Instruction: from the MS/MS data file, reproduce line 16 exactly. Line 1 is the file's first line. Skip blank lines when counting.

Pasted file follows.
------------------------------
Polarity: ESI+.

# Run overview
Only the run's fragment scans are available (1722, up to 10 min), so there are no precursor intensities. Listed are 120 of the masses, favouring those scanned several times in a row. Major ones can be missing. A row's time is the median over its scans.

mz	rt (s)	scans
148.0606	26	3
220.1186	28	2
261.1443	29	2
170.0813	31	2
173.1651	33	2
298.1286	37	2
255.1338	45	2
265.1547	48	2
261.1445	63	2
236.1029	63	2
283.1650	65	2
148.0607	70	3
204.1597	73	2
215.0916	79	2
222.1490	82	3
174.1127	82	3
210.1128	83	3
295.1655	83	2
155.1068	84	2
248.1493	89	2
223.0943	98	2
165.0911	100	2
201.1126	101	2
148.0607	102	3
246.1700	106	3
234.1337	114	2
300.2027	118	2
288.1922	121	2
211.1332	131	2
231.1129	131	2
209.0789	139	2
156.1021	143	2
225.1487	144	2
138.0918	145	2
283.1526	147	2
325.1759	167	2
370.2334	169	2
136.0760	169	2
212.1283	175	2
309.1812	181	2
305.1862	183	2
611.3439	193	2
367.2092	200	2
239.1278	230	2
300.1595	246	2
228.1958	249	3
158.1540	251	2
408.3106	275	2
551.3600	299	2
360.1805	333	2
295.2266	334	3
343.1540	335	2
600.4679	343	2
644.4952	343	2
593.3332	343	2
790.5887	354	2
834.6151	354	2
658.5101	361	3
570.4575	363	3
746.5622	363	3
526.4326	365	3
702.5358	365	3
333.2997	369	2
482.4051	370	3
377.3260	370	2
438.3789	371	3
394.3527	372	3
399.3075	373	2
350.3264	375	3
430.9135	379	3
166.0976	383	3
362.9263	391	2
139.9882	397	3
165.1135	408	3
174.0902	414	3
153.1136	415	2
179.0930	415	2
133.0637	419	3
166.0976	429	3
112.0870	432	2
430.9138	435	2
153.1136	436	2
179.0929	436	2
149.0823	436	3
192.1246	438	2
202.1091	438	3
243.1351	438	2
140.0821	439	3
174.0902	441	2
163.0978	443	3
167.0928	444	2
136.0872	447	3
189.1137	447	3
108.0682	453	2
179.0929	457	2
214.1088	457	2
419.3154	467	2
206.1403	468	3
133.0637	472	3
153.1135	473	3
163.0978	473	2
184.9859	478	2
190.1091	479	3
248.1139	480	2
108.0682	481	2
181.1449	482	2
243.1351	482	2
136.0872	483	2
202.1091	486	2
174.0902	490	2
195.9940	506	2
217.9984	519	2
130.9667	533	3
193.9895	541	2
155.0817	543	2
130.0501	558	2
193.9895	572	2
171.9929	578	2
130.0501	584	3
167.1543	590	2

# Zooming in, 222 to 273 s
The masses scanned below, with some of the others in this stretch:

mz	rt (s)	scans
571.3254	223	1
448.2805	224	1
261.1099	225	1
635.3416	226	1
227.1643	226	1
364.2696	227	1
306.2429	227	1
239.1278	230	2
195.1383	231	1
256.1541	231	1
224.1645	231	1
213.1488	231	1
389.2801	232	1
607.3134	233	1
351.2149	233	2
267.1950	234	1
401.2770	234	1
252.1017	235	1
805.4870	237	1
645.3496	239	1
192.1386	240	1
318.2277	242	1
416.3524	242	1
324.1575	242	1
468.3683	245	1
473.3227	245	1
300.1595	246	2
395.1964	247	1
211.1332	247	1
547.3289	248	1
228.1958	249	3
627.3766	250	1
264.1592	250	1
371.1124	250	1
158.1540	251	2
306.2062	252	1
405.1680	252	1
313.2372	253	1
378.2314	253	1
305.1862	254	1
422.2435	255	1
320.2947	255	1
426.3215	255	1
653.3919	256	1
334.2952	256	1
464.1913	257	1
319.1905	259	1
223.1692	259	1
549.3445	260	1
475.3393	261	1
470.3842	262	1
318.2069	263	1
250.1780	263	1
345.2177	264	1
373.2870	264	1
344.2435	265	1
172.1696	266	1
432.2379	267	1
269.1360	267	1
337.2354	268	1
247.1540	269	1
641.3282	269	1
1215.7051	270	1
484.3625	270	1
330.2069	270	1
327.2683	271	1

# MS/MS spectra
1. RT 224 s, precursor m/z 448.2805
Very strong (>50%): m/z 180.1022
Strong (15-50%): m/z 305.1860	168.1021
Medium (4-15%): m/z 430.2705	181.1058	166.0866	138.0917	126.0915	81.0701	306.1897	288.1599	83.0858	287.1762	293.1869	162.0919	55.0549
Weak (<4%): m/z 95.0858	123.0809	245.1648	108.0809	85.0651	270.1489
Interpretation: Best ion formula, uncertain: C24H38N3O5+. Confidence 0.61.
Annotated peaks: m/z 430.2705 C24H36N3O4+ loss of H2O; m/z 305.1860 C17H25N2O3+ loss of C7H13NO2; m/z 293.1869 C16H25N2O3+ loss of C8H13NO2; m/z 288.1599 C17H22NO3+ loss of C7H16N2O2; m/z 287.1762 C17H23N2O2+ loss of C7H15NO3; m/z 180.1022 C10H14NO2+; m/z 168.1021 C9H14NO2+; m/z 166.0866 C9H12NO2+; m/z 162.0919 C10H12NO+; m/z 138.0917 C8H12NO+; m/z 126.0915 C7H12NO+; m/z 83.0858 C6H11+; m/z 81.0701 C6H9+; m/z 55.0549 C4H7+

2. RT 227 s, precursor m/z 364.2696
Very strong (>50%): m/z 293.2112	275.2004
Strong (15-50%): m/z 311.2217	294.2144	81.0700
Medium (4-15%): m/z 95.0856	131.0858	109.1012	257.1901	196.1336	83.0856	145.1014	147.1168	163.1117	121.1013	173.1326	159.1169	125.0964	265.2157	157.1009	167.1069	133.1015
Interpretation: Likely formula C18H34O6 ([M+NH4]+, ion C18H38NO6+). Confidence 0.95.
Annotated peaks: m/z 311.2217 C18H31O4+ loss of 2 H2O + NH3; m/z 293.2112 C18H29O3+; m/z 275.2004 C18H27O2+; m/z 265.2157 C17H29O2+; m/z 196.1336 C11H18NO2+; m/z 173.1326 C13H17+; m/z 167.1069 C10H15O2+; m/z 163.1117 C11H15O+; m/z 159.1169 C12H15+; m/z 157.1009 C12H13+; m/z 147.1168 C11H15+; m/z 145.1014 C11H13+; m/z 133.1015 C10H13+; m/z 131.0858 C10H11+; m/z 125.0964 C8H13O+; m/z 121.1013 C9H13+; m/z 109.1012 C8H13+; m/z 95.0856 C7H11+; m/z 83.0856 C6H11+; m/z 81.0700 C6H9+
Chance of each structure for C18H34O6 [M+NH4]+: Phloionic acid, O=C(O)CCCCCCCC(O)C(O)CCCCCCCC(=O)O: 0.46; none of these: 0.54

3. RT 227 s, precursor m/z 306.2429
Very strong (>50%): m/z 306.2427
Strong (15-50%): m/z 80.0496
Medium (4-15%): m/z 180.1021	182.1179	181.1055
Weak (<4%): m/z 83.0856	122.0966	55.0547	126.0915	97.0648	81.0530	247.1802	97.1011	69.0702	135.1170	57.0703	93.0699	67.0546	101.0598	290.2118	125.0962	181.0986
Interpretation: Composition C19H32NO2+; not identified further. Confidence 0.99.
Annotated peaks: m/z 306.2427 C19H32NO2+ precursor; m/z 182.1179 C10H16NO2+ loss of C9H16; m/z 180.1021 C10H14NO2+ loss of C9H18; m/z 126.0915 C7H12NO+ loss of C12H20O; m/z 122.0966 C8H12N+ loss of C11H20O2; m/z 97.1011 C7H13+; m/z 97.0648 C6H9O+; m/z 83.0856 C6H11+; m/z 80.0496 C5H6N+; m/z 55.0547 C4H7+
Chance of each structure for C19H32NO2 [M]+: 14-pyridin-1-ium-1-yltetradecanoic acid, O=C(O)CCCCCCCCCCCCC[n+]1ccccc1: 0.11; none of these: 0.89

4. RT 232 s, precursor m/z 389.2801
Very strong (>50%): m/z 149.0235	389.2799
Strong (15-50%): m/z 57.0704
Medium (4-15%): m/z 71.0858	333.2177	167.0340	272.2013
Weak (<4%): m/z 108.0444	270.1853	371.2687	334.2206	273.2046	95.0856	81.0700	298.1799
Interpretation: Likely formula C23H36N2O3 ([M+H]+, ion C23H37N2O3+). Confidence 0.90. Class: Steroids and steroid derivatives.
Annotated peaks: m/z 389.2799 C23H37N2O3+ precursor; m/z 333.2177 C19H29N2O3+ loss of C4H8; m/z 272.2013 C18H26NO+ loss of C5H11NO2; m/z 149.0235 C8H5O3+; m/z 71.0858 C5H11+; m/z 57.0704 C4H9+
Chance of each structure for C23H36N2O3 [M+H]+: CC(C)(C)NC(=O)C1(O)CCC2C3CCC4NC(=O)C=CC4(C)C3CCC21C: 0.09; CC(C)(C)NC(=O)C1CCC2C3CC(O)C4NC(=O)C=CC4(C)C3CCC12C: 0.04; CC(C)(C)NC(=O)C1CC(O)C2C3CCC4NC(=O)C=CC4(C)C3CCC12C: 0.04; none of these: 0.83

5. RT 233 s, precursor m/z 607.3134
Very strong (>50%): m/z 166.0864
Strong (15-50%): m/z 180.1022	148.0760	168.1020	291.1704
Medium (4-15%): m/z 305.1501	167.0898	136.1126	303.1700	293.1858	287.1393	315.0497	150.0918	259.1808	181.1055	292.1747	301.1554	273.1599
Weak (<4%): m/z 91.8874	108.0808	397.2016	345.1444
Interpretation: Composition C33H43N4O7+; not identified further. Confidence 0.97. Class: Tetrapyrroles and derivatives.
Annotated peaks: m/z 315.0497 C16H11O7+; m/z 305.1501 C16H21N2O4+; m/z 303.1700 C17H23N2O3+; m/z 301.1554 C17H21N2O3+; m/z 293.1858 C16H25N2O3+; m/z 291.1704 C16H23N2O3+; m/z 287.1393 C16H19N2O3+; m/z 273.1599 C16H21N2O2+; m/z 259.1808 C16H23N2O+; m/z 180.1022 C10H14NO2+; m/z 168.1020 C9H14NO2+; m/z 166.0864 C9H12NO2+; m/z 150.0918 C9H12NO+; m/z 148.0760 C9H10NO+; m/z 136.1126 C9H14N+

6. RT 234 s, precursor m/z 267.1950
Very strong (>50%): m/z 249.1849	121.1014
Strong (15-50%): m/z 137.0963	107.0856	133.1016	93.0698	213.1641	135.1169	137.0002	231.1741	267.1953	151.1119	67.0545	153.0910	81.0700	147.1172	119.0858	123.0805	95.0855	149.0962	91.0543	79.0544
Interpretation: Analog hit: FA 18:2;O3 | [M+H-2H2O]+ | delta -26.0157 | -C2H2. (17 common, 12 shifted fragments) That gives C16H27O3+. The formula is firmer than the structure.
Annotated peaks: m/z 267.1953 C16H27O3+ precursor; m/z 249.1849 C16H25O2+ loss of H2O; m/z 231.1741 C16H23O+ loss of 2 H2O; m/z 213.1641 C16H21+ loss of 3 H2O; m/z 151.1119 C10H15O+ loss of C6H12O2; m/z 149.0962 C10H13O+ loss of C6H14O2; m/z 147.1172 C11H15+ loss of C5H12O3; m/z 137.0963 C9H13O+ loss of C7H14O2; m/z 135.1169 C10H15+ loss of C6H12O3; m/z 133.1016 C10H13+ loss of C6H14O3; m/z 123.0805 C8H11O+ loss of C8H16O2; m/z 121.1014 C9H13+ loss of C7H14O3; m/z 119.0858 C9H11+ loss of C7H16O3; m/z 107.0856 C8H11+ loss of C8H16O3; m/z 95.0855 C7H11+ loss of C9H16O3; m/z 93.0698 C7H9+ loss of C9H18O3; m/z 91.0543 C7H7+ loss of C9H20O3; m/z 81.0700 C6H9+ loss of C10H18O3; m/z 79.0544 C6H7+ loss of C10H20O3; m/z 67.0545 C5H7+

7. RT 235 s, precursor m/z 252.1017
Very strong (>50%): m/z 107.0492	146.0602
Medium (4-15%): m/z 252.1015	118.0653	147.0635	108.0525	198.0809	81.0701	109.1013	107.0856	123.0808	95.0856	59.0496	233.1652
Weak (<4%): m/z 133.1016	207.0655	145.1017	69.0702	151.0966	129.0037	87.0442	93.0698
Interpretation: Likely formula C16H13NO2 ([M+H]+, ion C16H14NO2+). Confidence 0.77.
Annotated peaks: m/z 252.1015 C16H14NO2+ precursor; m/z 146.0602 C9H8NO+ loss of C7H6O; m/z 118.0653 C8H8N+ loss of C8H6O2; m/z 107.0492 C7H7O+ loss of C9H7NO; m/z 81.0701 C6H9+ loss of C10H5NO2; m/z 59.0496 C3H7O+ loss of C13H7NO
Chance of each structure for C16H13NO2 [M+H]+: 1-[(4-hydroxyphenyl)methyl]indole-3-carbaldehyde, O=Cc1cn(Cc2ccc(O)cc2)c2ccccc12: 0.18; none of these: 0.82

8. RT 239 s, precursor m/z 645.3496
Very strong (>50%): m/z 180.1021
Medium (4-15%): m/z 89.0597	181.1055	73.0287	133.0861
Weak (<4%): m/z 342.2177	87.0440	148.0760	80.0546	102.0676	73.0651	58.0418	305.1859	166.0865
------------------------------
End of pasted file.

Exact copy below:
148.0607	70	3